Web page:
2012 NHL CBA Negotiations: A Look Into The NHLPA's Proposal

June 22, 2012; Pittsburgh, PA, USA; NHL Commissioner Gary Bettman on stage at the 2012 NHL Draft at CONSOL Energy Center. Mandatory Credit: Charles LeClaire-US PRESSWIRE

Almost a month after the NHL gave the NHLPA their initial proposal for a new collective bargaining agreement, the players revealed their first proposal toward a new CBA. The players make some interesting concessions and proposals to work their way to a new deal. The bullet points of the deal are as follows:

- The players proposed to take less hockey related revenues over a three year period with an option for a fourth year, instead of the seven year deal the league had proposed. The fourth year would have the CBA revert to the current deal that is now in place.

- In return for less revenue, the players are proposing a better revenue sharing between the teams.

- The players have kept the hard salary cap in place with some exceptions, including the ability to trade cap space to other teams. (Source)

More thoughts after the jump.

This deal is meant to keep stability among the current teams that are in the league and give the league and players a few years to be able to evaluate the landscape and come to terms for a longer deal later. The players automatically come out looking like the heroes in this scenario. By agreeing to lower revenues in their calculation of the salary cap, they are showing that they want to make a deal without having any sort of delay.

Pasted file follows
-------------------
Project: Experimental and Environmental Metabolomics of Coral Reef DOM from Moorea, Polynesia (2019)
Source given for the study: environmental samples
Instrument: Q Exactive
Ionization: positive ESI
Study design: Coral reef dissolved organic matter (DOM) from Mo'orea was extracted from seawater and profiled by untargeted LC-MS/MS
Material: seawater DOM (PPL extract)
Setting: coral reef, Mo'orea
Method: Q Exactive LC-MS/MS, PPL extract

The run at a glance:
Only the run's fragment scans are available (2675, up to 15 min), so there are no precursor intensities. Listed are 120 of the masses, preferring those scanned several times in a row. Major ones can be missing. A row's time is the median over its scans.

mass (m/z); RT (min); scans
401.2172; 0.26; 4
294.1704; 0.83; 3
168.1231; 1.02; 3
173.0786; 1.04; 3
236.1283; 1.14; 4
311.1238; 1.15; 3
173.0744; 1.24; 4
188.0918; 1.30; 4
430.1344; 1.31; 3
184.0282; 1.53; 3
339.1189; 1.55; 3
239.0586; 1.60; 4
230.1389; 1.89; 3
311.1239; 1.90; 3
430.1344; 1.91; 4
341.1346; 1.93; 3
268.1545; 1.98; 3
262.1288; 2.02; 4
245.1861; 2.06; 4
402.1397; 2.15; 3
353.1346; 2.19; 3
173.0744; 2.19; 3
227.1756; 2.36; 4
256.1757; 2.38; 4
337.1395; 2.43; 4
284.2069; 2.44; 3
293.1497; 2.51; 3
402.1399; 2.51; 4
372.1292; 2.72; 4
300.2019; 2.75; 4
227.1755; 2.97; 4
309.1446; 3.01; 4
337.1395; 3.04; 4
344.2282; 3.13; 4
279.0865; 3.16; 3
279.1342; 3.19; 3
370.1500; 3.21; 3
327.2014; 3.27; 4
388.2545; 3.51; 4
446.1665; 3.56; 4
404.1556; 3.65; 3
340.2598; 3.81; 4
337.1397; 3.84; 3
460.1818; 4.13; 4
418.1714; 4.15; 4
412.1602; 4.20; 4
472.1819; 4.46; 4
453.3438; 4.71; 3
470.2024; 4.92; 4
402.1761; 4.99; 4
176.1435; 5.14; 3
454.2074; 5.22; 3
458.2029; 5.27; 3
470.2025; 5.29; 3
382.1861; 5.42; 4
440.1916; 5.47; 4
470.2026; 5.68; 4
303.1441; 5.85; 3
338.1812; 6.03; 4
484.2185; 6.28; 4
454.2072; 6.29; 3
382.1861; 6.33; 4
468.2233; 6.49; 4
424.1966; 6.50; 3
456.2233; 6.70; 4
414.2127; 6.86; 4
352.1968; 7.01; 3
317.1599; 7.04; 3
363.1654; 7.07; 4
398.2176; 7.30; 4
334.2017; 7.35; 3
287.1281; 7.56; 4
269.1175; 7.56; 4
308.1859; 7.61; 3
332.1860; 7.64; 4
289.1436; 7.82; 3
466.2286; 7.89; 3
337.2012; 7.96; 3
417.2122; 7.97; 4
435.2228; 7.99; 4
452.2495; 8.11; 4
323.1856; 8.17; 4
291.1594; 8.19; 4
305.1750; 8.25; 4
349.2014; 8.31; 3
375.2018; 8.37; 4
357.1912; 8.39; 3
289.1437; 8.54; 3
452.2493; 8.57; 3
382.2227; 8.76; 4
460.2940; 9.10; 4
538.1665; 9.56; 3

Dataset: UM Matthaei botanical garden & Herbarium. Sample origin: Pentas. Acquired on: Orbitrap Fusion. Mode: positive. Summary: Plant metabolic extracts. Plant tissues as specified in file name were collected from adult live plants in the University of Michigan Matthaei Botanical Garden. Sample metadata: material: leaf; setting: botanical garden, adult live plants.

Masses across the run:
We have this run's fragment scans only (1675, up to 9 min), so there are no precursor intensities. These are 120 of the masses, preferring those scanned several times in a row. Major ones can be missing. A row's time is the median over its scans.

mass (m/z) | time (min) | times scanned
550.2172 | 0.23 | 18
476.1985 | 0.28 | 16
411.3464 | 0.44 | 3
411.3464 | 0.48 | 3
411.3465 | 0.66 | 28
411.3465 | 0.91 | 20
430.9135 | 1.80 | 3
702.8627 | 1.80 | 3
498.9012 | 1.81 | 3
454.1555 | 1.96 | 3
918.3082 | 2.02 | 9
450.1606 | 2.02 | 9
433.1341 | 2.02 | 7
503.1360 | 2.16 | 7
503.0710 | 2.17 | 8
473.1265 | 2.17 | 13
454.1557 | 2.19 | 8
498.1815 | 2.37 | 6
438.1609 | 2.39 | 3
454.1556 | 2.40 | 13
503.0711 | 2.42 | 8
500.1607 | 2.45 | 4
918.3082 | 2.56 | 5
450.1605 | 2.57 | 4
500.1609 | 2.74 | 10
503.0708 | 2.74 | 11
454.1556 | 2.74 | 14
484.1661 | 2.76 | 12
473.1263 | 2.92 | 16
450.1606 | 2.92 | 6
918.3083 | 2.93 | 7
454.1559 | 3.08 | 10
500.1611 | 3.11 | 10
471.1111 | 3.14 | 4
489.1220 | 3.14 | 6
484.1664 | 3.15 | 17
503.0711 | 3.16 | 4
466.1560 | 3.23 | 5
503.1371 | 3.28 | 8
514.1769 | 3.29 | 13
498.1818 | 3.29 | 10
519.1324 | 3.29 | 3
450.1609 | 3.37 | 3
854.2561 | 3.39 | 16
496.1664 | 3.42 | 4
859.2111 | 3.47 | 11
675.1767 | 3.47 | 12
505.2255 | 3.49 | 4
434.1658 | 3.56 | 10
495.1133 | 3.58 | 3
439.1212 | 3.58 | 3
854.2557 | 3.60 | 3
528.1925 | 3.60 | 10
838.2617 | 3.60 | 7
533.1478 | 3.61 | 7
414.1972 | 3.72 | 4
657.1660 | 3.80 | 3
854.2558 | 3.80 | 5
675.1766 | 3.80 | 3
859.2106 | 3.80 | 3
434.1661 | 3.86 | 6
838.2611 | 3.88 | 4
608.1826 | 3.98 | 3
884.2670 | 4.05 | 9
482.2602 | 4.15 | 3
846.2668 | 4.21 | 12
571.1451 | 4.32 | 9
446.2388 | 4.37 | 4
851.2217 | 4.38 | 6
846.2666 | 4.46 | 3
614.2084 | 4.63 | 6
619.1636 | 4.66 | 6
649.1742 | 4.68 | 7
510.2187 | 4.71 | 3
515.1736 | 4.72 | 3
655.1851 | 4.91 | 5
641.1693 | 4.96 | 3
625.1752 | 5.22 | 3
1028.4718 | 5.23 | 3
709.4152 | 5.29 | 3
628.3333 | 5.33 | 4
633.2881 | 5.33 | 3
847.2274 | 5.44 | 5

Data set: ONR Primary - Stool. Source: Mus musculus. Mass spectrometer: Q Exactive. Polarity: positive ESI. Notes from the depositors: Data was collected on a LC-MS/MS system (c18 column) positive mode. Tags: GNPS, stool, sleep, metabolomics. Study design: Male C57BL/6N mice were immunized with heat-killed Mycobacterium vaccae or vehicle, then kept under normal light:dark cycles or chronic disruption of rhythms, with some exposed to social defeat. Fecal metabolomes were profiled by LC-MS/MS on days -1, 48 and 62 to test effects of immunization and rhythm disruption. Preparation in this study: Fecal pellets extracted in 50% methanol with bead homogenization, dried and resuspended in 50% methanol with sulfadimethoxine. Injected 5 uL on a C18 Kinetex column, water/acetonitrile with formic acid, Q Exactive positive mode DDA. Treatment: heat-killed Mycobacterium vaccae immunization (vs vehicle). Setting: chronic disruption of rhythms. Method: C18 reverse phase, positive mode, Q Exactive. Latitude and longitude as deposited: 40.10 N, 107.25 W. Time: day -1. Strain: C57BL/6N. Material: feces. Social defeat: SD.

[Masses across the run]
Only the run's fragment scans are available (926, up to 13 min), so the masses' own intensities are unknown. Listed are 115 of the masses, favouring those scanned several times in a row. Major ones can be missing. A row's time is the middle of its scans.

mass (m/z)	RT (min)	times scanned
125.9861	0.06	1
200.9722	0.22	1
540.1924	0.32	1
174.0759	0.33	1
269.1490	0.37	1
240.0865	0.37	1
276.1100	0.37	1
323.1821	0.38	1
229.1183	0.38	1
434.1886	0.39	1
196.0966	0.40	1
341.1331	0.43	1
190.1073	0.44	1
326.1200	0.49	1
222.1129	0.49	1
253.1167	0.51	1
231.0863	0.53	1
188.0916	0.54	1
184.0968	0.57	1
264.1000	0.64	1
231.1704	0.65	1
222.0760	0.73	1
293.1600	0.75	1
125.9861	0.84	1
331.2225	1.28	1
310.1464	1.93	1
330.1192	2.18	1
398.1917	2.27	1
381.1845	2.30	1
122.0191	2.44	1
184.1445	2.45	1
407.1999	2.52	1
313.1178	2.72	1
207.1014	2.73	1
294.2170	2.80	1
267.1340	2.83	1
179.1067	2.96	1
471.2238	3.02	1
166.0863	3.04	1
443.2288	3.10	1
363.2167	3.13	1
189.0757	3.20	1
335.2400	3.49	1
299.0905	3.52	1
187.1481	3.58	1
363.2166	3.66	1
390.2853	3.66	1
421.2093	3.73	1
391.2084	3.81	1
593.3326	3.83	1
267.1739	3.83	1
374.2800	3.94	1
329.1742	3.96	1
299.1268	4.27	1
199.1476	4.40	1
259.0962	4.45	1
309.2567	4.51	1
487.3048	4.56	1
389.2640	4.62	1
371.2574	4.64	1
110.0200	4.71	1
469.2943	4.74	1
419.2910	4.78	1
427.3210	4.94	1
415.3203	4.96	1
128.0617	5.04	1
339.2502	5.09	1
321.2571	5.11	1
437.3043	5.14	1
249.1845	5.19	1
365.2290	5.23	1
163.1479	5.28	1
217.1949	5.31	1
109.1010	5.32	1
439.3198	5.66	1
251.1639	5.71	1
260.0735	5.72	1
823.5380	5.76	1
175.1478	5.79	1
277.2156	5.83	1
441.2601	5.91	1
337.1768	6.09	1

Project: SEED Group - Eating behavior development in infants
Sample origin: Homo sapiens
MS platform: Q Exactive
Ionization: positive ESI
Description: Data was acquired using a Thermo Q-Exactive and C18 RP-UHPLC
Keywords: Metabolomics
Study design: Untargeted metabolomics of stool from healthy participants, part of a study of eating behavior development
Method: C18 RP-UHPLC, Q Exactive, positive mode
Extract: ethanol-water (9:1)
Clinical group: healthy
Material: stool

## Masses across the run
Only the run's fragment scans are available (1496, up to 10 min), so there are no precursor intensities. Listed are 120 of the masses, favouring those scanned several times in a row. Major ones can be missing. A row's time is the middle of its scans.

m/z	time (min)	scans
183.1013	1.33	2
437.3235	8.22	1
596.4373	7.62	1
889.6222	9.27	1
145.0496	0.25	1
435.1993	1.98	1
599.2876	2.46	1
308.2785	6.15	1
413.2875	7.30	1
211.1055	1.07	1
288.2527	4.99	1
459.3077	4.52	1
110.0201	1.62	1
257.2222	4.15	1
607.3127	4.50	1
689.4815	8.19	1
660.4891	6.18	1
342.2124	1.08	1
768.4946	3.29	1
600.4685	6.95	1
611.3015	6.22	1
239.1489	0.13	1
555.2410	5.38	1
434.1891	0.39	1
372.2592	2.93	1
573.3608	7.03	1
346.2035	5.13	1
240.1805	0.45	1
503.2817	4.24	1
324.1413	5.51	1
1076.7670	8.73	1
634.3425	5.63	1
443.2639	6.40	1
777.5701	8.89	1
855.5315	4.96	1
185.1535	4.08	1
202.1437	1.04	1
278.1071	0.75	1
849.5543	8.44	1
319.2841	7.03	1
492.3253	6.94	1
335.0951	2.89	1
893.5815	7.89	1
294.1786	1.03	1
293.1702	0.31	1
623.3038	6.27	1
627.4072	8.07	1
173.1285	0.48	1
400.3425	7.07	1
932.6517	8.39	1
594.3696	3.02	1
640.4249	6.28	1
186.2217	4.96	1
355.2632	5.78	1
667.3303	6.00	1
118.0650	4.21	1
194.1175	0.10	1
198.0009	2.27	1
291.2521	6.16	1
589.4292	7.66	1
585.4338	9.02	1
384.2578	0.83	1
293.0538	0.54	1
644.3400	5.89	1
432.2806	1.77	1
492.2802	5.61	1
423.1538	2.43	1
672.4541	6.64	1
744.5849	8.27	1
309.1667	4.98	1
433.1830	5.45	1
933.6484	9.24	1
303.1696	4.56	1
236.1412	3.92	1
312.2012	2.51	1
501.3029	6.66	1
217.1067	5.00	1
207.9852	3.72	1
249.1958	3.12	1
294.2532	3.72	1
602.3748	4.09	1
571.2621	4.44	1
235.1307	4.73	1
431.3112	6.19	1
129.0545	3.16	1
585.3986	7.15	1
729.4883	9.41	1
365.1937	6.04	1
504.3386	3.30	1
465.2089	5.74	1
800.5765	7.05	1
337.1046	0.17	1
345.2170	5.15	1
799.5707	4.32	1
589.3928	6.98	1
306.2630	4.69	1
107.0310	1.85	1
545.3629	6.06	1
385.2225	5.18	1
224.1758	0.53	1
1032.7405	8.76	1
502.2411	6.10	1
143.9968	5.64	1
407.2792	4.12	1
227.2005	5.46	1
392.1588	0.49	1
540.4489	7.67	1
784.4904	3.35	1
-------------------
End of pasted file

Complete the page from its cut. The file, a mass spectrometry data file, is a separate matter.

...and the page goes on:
The concession on the league's part comes in the revenue sharing, which is going to pit the large and small market teams against each other. Teams like Nashville, Phoenix, Florida, and Buffalo to a small extent have been beneficaries of the current revenue sharing proposal and those funds have helped keep those teams competitive. The large market teams, Philadelphia, Toronto, and the Rangers, are not going to be happy to cut into their profits to shell out more money to these small market teams. The major question on this proposal is whether the owners are going to be split down the middle on the enhanced revenue sharing or whether they will stand with a united front. Pitting the owners against each other should give the players the upper hand, which is the same tactic the league used on the players in 2004.

The fact that the players' proposal is a short term deal isn't something that the league is going to want to implement. The longer the deal between the league and the players, the more stability that it creates for everyone involved. The players aren't going to be willing to take as large of a pay cut for a longer period of time so those numbers are going to be hashed out.

The players didn't make any changes to the current status of free agency and length of contracts, which makes sense because of the fact that they have it pretty good at the moment. This is compared to the extended entry-level deals and restricted free agency that the league proposed in their initial proposal.

The league and the players will come back to the table today to start to hash out the differences between the proposals. The players have already said they want to make a deal and they have 31 days to get something worked out with the league before the current CBA expires. Depending on the rhetoric coming out of the meetings in the next few days should signal how the long the negotiations should take.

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